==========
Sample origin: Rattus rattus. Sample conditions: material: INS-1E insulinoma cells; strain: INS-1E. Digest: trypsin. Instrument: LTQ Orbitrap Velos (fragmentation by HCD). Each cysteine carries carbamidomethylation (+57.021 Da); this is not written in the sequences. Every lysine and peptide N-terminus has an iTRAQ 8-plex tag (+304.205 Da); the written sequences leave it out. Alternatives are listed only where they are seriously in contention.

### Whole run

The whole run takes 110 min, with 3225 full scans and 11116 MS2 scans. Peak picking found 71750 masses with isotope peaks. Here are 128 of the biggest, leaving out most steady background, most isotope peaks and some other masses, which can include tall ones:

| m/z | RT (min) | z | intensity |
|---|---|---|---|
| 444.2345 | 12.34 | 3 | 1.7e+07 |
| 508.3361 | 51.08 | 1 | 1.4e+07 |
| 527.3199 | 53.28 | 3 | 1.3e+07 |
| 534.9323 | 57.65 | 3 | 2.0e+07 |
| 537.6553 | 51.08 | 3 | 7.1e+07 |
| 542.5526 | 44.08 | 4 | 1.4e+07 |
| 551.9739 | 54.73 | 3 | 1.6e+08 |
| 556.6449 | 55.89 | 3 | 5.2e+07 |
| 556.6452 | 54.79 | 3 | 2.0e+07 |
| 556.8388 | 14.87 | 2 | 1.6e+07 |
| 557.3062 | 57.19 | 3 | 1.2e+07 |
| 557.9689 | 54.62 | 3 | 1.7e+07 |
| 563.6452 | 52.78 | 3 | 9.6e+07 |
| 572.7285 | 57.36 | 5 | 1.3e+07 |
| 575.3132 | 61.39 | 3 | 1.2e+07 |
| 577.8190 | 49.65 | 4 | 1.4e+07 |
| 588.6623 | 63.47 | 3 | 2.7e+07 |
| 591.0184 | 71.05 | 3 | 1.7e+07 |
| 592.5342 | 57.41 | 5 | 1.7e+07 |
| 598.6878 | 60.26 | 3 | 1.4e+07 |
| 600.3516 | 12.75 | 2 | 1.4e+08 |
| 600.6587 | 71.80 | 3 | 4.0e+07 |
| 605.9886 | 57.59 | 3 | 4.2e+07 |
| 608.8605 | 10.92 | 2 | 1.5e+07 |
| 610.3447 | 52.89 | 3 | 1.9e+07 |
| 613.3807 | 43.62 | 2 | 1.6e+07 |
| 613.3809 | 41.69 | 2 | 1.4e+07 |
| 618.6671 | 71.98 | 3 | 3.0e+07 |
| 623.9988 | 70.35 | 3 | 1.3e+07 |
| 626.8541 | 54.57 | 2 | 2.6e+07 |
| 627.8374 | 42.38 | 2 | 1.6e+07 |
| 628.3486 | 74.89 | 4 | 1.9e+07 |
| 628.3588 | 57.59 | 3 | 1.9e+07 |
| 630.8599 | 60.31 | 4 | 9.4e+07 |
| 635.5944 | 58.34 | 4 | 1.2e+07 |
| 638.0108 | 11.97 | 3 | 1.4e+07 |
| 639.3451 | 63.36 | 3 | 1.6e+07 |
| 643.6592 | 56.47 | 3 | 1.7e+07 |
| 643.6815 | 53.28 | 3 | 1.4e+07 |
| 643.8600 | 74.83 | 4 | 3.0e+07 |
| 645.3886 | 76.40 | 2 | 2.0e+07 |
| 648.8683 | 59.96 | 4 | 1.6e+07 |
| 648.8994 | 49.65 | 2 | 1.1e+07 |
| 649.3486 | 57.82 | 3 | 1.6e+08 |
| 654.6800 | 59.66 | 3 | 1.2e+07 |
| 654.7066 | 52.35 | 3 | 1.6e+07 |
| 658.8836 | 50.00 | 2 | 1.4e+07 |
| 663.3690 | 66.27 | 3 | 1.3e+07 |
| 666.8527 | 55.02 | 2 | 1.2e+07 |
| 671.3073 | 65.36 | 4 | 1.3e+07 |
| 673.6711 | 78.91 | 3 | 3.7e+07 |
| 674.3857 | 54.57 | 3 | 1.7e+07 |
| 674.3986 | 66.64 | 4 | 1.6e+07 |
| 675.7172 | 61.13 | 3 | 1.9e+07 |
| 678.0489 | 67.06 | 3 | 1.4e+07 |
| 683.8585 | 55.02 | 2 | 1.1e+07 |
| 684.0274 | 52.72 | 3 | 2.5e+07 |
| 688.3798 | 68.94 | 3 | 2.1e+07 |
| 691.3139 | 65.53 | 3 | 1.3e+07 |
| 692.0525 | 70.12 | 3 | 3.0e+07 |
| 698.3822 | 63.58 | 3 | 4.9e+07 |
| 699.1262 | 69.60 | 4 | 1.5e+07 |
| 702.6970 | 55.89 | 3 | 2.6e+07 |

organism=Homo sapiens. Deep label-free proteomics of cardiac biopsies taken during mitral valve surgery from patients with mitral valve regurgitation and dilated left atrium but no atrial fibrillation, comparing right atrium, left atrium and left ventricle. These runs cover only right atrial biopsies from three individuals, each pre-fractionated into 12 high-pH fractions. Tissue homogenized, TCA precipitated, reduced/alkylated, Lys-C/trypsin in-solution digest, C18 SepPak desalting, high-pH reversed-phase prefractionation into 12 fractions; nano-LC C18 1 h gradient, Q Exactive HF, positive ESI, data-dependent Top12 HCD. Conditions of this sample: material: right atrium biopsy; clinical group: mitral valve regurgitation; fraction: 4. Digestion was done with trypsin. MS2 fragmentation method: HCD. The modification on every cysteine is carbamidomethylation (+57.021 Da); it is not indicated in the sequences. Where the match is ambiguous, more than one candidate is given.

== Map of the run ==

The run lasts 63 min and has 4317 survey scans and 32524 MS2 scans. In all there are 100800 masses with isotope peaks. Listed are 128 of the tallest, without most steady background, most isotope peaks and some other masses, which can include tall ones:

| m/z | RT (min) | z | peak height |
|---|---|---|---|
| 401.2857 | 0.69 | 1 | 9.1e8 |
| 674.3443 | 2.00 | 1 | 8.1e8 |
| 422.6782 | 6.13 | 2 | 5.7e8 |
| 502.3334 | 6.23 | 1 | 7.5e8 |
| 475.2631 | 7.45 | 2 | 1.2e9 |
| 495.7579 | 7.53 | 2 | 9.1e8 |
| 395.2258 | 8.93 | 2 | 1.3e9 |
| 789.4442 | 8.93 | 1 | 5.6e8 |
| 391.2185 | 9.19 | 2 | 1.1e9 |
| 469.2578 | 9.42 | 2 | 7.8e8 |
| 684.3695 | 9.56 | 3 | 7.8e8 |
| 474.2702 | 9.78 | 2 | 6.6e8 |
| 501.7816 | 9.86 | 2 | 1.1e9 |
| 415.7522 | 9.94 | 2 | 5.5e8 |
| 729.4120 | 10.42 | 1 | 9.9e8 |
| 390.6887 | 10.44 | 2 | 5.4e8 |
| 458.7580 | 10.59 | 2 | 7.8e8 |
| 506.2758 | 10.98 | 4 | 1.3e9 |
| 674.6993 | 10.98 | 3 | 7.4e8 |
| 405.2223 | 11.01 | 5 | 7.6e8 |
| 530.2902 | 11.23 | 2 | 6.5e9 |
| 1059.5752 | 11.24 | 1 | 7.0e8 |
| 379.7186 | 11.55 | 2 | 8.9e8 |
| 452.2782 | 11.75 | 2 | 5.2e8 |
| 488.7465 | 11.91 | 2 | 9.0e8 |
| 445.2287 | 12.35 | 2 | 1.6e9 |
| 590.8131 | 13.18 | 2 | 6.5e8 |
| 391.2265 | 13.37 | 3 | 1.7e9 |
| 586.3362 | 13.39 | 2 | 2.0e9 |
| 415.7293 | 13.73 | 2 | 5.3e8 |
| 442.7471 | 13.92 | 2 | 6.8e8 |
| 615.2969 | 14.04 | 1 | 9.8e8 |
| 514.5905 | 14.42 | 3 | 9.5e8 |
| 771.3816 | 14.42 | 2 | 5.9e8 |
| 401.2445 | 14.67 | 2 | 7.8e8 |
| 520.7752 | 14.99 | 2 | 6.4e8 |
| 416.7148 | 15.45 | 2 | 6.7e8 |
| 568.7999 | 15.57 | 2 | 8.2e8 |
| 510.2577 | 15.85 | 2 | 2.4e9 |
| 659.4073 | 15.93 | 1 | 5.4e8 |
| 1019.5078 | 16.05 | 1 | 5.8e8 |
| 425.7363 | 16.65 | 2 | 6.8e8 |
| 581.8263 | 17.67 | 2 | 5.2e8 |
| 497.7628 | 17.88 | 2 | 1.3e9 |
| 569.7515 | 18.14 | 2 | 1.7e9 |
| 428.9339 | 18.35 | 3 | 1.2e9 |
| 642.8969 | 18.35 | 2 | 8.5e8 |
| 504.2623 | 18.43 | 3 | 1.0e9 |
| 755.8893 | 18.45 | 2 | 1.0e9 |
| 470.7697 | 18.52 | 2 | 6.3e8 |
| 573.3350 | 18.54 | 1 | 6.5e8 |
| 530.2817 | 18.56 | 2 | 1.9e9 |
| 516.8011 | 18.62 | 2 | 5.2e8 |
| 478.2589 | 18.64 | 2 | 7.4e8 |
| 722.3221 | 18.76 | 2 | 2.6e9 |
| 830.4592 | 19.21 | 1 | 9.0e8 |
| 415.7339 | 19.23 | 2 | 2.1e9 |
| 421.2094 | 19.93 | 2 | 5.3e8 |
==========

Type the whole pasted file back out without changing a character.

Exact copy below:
Sample origin: Rattus rattus. Sample conditions: material: INS-1E insulinoma cells; strain: INS-1E. Digest: trypsin. Instrument: LTQ Orbitrap Velos (fragmentation by HCD). Each cysteine carries carbamidomethylation (+57.021 Da); this is not written in the sequences. Every lysine and peptide N-terminus has an iTRAQ 8-plex tag (+304.205 Da); the written sequences leave it out. Alternatives are listed only where they are seriously in contention.

### Whole run

The whole run takes 110 min, with 3225 full scans and 11116 MS2 scans. Peak picking found 71750 masses with isotope peaks. Here are 128 of the biggest, leaving out most steady background, most isotope peaks and some other masses, which can include tall ones:

| m/z | RT (min) | z | intensity |
|---|---|---|---|
| 444.2345 | 12.34 | 3 | 1.7e+07 |
| 508.3361 | 51.08 | 1 | 1.4e+07 |
| 527.3199 | 53.28 | 3 | 1.3e+07 |
| 534.9323 | 57.65 | 3 | 2.0e+07 |
| 537.6553 | 51.08 | 3 | 7.1e+07 |
| 542.5526 | 44.08 | 4 | 1.4e+07 |
| 551.9739 | 54.73 | 3 | 1.6e+08 |
| 556.6449 | 55.89 | 3 | 5.2e+07 |
| 556.6452 | 54.79 | 3 | 2.0e+07 |
| 556.8388 | 14.87 | 2 | 1.6e+07 |
| 557.3062 | 57.19 | 3 | 1.2e+07 |
| 557.9689 | 54.62 | 3 | 1.7e+07 |
| 563.6452 | 52.78 | 3 | 9.6e+07 |
| 572.7285 | 57.36 | 5 | 1.3e+07 |
| 575.3132 | 61.39 | 3 | 1.2e+07 |
| 577.8190 | 49.65 | 4 | 1.4e+07 |
| 588.6623 | 63.47 | 3 | 2.7e+07 |
| 591.0184 | 71.05 | 3 | 1.7e+07 |
| 592.5342 | 57.41 | 5 | 1.7e+07 |
| 598.6878 | 60.26 | 3 | 1.4e+07 |
| 600.3516 | 12.75 | 2 | 1.4e+08 |
| 600.6587 | 71.80 | 3 | 4.0e+07 |
| 605.9886 | 57.59 | 3 | 4.2e+07 |
| 608.8605 | 10.92 | 2 | 1.5e+07 |
| 610.3447 | 52.89 | 3 | 1.9e+07 |
| 613.3807 | 43.62 | 2 | 1.6e+07 |
| 613.3809 | 41.69 | 2 | 1.4e+07 |
| 618.6671 | 71.98 | 3 | 3.0e+07 |
| 623.9988 | 70.35 | 3 | 1.3e+07 |
| 626.8541 | 54.57 | 2 | 2.6e+07 |
| 627.8374 | 42.38 | 2 | 1.6e+07 |
| 628.3486 | 74.89 | 4 | 1.9e+07 |
| 628.3588 | 57.59 | 3 | 1.9e+07 |
| 630.8599 | 60.31 | 4 | 9.4e+07 |
| 635.5944 | 58.34 | 4 | 1.2e+07 |
| 638.0108 | 11.97 | 3 | 1.4e+07 |
| 639.3451 | 63.36 | 3 | 1.6e+07 |
| 643.6592 | 56.47 | 3 | 1.7e+07 |
| 643.6815 | 53.28 | 3 | 1.4e+07 |
| 643.8600 | 74.83 | 4 | 3.0e+07 |
| 645.3886 | 76.40 | 2 | 2.0e+07 |
| 648.8683 | 59.96 | 4 | 1.6e+07 |
| 648.8994 | 49.65 | 2 | 1.1e+07 |
| 649.3486 | 57.82 | 3 | 1.6e+08 |
| 654.6800 | 59.66 | 3 | 1.2e+07 |
| 654.7066 | 52.35 | 3 | 1.6e+07 |
| 658.8836 | 50.00 | 2 | 1.4e+07 |
| 663.3690 | 66.27 | 3 | 1.3e+07 |
| 666.8527 | 55.02 | 2 | 1.2e+07 |
| 671.3073 | 65.36 | 4 | 1.3e+07 |
| 673.6711 | 78.91 | 3 | 3.7e+07 |
| 674.3857 | 54.57 | 3 | 1.7e+07 |
| 674.3986 | 66.64 | 4 | 1.6e+07 |
| 675.7172 | 61.13 | 3 | 1.9e+07 |
| 678.0489 | 67.06 | 3 | 1.4e+07 |
| 683.8585 | 55.02 | 2 | 1.1e+07 |
| 684.0274 | 52.72 | 3 | 2.5e+07 |
| 688.3798 | 68.94 | 3 | 2.1e+07 |
| 691.3139 | 65.53 | 3 | 1.3e+07 |
| 692.0525 | 70.12 | 3 | 3.0e+07 |
| 698.3822 | 63.58 | 3 | 4.9e+07 |
| 699.1262 | 69.60 | 4 | 1.5e+07 |
| 702.6970 | 55.89 | 3 | 2.6e+07 |

organism=Homo sapiens. Deep label-free proteomics of cardiac biopsies taken during mitral valve surgery from patients with mitral valve regurgitation and dilated left atrium but no atrial fibrillation, comparing right atrium, left atrium and left ventricle. These runs cover only right atrial biopsies from three individuals, each pre-fractionated into 12 high-pH fractions. Tissue homogenized, TCA precipitated, reduced/alkylated, Lys-C/trypsin in-solution digest, C18 SepPak desalting, high-pH reversed-phase prefractionation into 12 fractions; nano-LC C18 1 h gradient, Q Exactive HF, positive ESI, data-dependent Top12 HCD. Conditions of this sample: material: right atrium biopsy; clinical group: mitral valve regurgitation; fraction: 4. Digestion was done with trypsin. MS2 fragmentation method: HCD. The modification on every cysteine is carbamidomethylation (+57.021 Da); it is not indicated in the sequences. Where the match is ambiguous, more than one candidate is given.

== Map of the run ==

The run lasts 63 min and has 4317 survey scans and 32524 MS2 scans. In all there are 100800 masses with isotope peaks. Listed are 128 of the tallest, without most steady background, most isotope peaks and some other masses, which can include tall ones:

| m/z | RT (min) | z | peak height |
|---|---|---|---|
| 401.2857 | 0.69 | 1 | 9.1e8 |
| 674.3443 | 2.00 | 1 | 8.1e8 |
| 422.6782 | 6.13 | 2 | 5.7e8 |
| 502.3334 | 6.23 | 1 | 7.5e8 |
| 475.2631 | 7.45 | 2 | 1.2e9 |
| 495.7579 | 7.53 | 2 | 9.1e8 |
| 395.2258 | 8.93 | 2 | 1.3e9 |
| 789.4442 | 8.93 | 1 | 5.6e8 |
| 391.2185 | 9.19 | 2 | 1.1e9 |
| 469.2578 | 9.42 | 2 | 7.8e8 |
| 684.3695 | 9.56 | 3 | 7.8e8 |
| 474.2702 | 9.78 | 2 | 6.6e8 |
| 501.7816 | 9.86 | 2 | 1.1e9 |
| 415.7522 | 9.94 | 2 | 5.5e8 |
| 729.4120 | 10.42 | 1 | 9.9e8 |
| 390.6887 | 10.44 | 2 | 5.4e8 |
| 458.7580 | 10.59 | 2 | 7.8e8 |
| 506.2758 | 10.98 | 4 | 1.3e9 |
| 674.6993 | 10.98 | 3 | 7.4e8 |
| 405.2223 | 11.01 | 5 | 7.6e8 |
| 530.2902 | 11.23 | 2 | 6.5e9 |
| 1059.5752 | 11.24 | 1 | 7.0e8 |
| 379.7186 | 11.55 | 2 | 8.9e8 |
| 452.2782 | 11.75 | 2 | 5.2e8 |
| 488.7465 | 11.91 | 2 | 9.0e8 |
| 445.2287 | 12.35 | 2 | 1.6e9 |
| 590.8131 | 13.18 | 2 | 6.5e8 |
| 391.2265 | 13.37 | 3 | 1.7e9 |
| 586.3362 | 13.39 | 2 | 2.0e9 |
| 415.7293 | 13.73 | 2 | 5.3e8 |
| 442.7471 | 13.92 | 2 | 6.8e8 |
| 615.2969 | 14.04 | 1 | 9.8e8 |
| 514.5905 | 14.42 | 3 | 9.5e8 |
| 771.3816 | 14.42 | 2 | 5.9e8 |
| 401.2445 | 14.67 | 2 | 7.8e8 |
| 520.7752 | 14.99 | 2 | 6.4e8 |
| 416.7148 | 15.45 | 2 | 6.7e8 |
| 568.7999 | 15.57 | 2 | 8.2e8 |
| 510.2577 | 15.85 | 2 | 2.4e9 |
| 659.4073 | 15.93 | 1 | 5.4e8 |
| 1019.5078 | 16.05 | 1 | 5.8e8 |
| 425.7363 | 16.65 | 2 | 6.8e8 |
| 581.8263 | 17.67 | 2 | 5.2e8 |
| 497.7628 | 17.88 | 2 | 1.3e9 |
| 569.7515 | 18.14 | 2 | 1.7e9 |
| 428.9339 | 18.35 | 3 | 1.2e9 |
| 642.8969 | 18.35 | 2 | 8.5e8 |
| 504.2623 | 18.43 | 3 | 1.0e9 |
| 755.8893 | 18.45 | 2 | 1.0e9 |
| 470.7697 | 18.52 | 2 | 6.3e8 |
| 573.3350 | 18.54 | 1 | 6.5e8 |
| 530.2817 | 18.56 | 2 | 1.9e9 |
| 516.8011 | 18.62 | 2 | 5.2e8 |
| 478.2589 | 18.64 | 2 | 7.4e8 |
| 722.3221 | 18.76 | 2 | 2.6e9 |
| 830.4592 | 19.21 | 1 | 9.0e8 |
| 415.7339 | 19.23 | 2 | 2.1e9 |
| 421.2094 | 19.93 | 2 | 5.3e8 |